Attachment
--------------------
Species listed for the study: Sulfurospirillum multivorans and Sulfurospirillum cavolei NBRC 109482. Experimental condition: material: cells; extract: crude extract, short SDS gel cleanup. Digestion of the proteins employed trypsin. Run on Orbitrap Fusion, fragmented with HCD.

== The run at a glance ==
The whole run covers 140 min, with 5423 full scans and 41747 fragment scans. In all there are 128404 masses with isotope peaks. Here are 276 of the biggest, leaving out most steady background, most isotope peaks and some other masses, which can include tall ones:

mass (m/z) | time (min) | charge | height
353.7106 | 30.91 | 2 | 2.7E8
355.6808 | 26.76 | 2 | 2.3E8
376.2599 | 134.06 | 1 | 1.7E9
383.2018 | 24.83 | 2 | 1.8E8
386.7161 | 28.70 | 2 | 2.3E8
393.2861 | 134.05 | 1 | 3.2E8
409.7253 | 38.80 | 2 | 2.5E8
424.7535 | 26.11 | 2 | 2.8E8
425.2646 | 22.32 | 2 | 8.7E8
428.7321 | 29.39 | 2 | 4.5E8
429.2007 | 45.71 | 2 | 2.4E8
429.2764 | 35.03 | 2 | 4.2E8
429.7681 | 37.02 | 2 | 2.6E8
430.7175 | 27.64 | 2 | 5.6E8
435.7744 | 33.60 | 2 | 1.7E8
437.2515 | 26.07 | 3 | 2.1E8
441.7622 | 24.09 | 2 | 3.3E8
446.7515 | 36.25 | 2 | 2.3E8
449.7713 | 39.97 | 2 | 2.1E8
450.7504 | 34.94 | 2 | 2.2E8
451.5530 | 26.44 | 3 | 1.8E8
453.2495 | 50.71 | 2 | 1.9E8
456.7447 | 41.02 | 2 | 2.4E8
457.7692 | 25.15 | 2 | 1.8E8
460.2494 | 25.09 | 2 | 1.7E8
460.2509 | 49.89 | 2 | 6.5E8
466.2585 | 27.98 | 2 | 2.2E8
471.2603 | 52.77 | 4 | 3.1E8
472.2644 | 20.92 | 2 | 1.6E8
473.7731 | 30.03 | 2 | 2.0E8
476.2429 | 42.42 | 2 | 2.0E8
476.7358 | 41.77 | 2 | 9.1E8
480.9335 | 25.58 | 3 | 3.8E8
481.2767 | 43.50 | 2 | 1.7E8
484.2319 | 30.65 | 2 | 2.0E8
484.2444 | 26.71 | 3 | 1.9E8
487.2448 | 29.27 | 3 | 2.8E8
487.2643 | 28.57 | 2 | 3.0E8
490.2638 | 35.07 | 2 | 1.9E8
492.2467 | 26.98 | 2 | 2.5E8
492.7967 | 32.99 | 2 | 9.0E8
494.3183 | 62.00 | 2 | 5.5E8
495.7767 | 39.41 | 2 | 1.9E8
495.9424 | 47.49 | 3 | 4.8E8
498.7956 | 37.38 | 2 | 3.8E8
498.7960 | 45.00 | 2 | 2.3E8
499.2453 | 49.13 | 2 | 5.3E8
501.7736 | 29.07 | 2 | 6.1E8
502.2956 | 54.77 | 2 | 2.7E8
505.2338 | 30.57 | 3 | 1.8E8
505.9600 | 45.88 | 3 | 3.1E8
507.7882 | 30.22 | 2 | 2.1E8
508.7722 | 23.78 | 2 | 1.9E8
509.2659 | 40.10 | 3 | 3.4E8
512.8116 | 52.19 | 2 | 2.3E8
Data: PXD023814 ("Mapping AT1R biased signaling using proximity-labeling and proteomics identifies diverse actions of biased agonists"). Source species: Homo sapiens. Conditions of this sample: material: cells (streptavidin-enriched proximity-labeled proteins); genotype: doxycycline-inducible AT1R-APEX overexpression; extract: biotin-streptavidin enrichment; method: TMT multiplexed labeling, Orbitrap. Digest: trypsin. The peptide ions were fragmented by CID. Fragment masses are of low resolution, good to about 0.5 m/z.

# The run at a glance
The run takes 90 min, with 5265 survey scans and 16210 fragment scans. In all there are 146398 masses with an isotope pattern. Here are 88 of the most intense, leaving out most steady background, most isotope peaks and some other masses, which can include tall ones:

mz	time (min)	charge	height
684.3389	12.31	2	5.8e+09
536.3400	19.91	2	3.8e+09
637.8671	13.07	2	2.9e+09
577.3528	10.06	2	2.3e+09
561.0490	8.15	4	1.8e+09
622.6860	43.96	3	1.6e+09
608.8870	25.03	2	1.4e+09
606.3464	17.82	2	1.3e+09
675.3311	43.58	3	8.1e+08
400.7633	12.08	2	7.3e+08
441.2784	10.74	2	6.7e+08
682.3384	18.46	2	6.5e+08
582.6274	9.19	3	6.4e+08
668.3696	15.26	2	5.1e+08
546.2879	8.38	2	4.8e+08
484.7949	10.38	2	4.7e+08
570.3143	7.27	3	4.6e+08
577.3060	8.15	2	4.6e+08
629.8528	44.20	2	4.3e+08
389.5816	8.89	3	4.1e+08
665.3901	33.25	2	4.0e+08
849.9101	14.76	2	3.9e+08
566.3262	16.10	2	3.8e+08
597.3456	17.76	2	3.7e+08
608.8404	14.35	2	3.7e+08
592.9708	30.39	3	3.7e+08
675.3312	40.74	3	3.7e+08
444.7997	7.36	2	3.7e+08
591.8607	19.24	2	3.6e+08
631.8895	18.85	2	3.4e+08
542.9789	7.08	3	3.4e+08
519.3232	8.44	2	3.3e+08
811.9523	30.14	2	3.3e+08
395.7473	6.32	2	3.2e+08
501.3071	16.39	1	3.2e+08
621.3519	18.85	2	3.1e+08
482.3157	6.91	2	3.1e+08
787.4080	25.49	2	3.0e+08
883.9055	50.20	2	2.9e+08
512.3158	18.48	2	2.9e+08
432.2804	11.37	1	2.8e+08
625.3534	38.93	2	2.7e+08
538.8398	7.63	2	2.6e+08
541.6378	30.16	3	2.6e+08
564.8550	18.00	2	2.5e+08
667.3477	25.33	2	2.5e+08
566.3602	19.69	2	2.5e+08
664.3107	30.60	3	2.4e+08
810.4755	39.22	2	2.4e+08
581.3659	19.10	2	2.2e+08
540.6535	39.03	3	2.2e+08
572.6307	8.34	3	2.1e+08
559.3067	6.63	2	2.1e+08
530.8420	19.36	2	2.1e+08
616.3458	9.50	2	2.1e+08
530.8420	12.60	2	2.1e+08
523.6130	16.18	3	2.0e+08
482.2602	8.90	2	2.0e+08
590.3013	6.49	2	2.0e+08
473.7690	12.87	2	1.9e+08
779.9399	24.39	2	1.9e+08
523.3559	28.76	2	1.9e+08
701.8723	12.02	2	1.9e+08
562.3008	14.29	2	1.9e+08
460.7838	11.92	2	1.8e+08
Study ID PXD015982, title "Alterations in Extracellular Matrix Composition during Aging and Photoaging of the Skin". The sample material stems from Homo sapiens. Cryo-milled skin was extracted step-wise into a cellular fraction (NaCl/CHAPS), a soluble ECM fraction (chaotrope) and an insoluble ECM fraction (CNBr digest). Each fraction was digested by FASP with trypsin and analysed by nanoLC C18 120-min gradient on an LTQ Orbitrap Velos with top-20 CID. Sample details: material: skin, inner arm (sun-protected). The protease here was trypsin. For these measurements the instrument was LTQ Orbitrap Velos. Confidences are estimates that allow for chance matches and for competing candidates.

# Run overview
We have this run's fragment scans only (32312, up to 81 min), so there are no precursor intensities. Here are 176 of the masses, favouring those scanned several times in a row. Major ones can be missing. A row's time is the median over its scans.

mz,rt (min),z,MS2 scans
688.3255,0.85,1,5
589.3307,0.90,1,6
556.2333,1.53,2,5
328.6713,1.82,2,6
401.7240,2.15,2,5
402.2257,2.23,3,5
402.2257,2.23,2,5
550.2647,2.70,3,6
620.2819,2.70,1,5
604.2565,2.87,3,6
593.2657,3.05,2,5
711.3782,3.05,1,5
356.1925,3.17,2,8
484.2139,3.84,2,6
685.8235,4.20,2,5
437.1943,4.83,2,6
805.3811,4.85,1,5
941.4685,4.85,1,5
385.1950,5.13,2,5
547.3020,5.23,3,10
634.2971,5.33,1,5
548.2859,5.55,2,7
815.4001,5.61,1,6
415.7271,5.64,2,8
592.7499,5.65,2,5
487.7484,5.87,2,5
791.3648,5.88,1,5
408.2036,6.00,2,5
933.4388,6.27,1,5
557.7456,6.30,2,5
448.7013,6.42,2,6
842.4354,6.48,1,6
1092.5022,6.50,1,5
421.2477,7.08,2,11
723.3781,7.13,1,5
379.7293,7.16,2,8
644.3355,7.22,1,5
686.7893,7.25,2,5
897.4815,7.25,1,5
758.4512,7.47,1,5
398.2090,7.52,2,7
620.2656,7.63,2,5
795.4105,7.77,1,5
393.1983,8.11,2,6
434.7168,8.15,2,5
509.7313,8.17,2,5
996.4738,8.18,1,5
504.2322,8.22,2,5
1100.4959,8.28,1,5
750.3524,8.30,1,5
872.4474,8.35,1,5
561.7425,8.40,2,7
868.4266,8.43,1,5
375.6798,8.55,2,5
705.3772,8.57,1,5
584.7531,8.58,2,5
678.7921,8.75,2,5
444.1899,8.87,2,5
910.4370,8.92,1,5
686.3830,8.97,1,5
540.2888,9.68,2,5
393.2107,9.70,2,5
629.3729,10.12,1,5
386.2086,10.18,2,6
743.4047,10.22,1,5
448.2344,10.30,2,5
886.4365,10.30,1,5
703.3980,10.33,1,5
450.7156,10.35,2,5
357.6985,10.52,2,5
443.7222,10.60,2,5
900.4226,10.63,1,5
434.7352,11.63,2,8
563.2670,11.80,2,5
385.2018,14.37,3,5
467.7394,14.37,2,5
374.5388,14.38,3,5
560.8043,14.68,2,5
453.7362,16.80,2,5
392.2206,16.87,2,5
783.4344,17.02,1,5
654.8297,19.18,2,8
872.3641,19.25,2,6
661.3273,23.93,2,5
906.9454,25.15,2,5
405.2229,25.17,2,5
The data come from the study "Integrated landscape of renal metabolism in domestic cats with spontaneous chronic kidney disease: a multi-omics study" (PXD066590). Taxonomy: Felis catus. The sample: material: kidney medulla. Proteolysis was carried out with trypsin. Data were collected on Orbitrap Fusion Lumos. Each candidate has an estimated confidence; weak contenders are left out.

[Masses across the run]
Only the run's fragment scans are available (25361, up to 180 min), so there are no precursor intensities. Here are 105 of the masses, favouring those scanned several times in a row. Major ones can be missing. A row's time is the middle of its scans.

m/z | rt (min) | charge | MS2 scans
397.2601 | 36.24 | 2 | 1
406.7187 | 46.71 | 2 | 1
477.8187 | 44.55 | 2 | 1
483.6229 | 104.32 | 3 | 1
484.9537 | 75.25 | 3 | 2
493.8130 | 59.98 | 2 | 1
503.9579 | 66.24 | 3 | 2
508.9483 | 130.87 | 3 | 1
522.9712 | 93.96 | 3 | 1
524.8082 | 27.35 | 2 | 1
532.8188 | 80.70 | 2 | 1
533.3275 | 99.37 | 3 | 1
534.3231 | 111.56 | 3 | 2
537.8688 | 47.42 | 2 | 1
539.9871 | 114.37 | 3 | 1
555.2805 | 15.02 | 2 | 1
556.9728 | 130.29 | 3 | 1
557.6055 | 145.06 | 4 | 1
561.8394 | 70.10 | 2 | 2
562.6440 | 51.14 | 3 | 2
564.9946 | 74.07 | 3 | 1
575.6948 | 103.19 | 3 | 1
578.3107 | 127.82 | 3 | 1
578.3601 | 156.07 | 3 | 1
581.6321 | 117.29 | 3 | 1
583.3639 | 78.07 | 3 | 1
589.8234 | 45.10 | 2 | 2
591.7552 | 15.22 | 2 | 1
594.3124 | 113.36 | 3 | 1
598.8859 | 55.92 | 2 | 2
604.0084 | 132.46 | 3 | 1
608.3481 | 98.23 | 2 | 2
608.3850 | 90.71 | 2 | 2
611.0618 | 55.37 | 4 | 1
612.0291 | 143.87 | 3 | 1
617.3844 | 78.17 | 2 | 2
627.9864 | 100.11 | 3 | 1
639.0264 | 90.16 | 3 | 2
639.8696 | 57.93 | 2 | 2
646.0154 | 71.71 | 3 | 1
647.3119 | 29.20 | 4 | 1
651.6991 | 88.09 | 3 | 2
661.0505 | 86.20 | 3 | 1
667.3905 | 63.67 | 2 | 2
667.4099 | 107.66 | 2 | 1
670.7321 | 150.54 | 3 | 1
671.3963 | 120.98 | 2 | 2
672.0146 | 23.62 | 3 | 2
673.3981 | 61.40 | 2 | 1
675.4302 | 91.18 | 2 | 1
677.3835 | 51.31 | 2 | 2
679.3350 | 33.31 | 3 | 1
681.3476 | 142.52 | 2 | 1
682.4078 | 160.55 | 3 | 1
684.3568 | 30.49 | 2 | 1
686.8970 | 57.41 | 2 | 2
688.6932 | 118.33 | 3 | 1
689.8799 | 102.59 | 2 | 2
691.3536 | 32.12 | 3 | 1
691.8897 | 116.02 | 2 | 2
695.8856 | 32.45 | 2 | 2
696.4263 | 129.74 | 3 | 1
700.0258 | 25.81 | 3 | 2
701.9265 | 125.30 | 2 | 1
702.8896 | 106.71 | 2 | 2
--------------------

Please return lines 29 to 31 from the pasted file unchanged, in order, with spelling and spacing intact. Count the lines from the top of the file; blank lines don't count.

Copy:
460.2494 | 25.09 | 2 | 1.7E8
460.2509 | 49.89 | 2 | 6.5E8
466.2585 | 27.98 | 2 | 2.2E8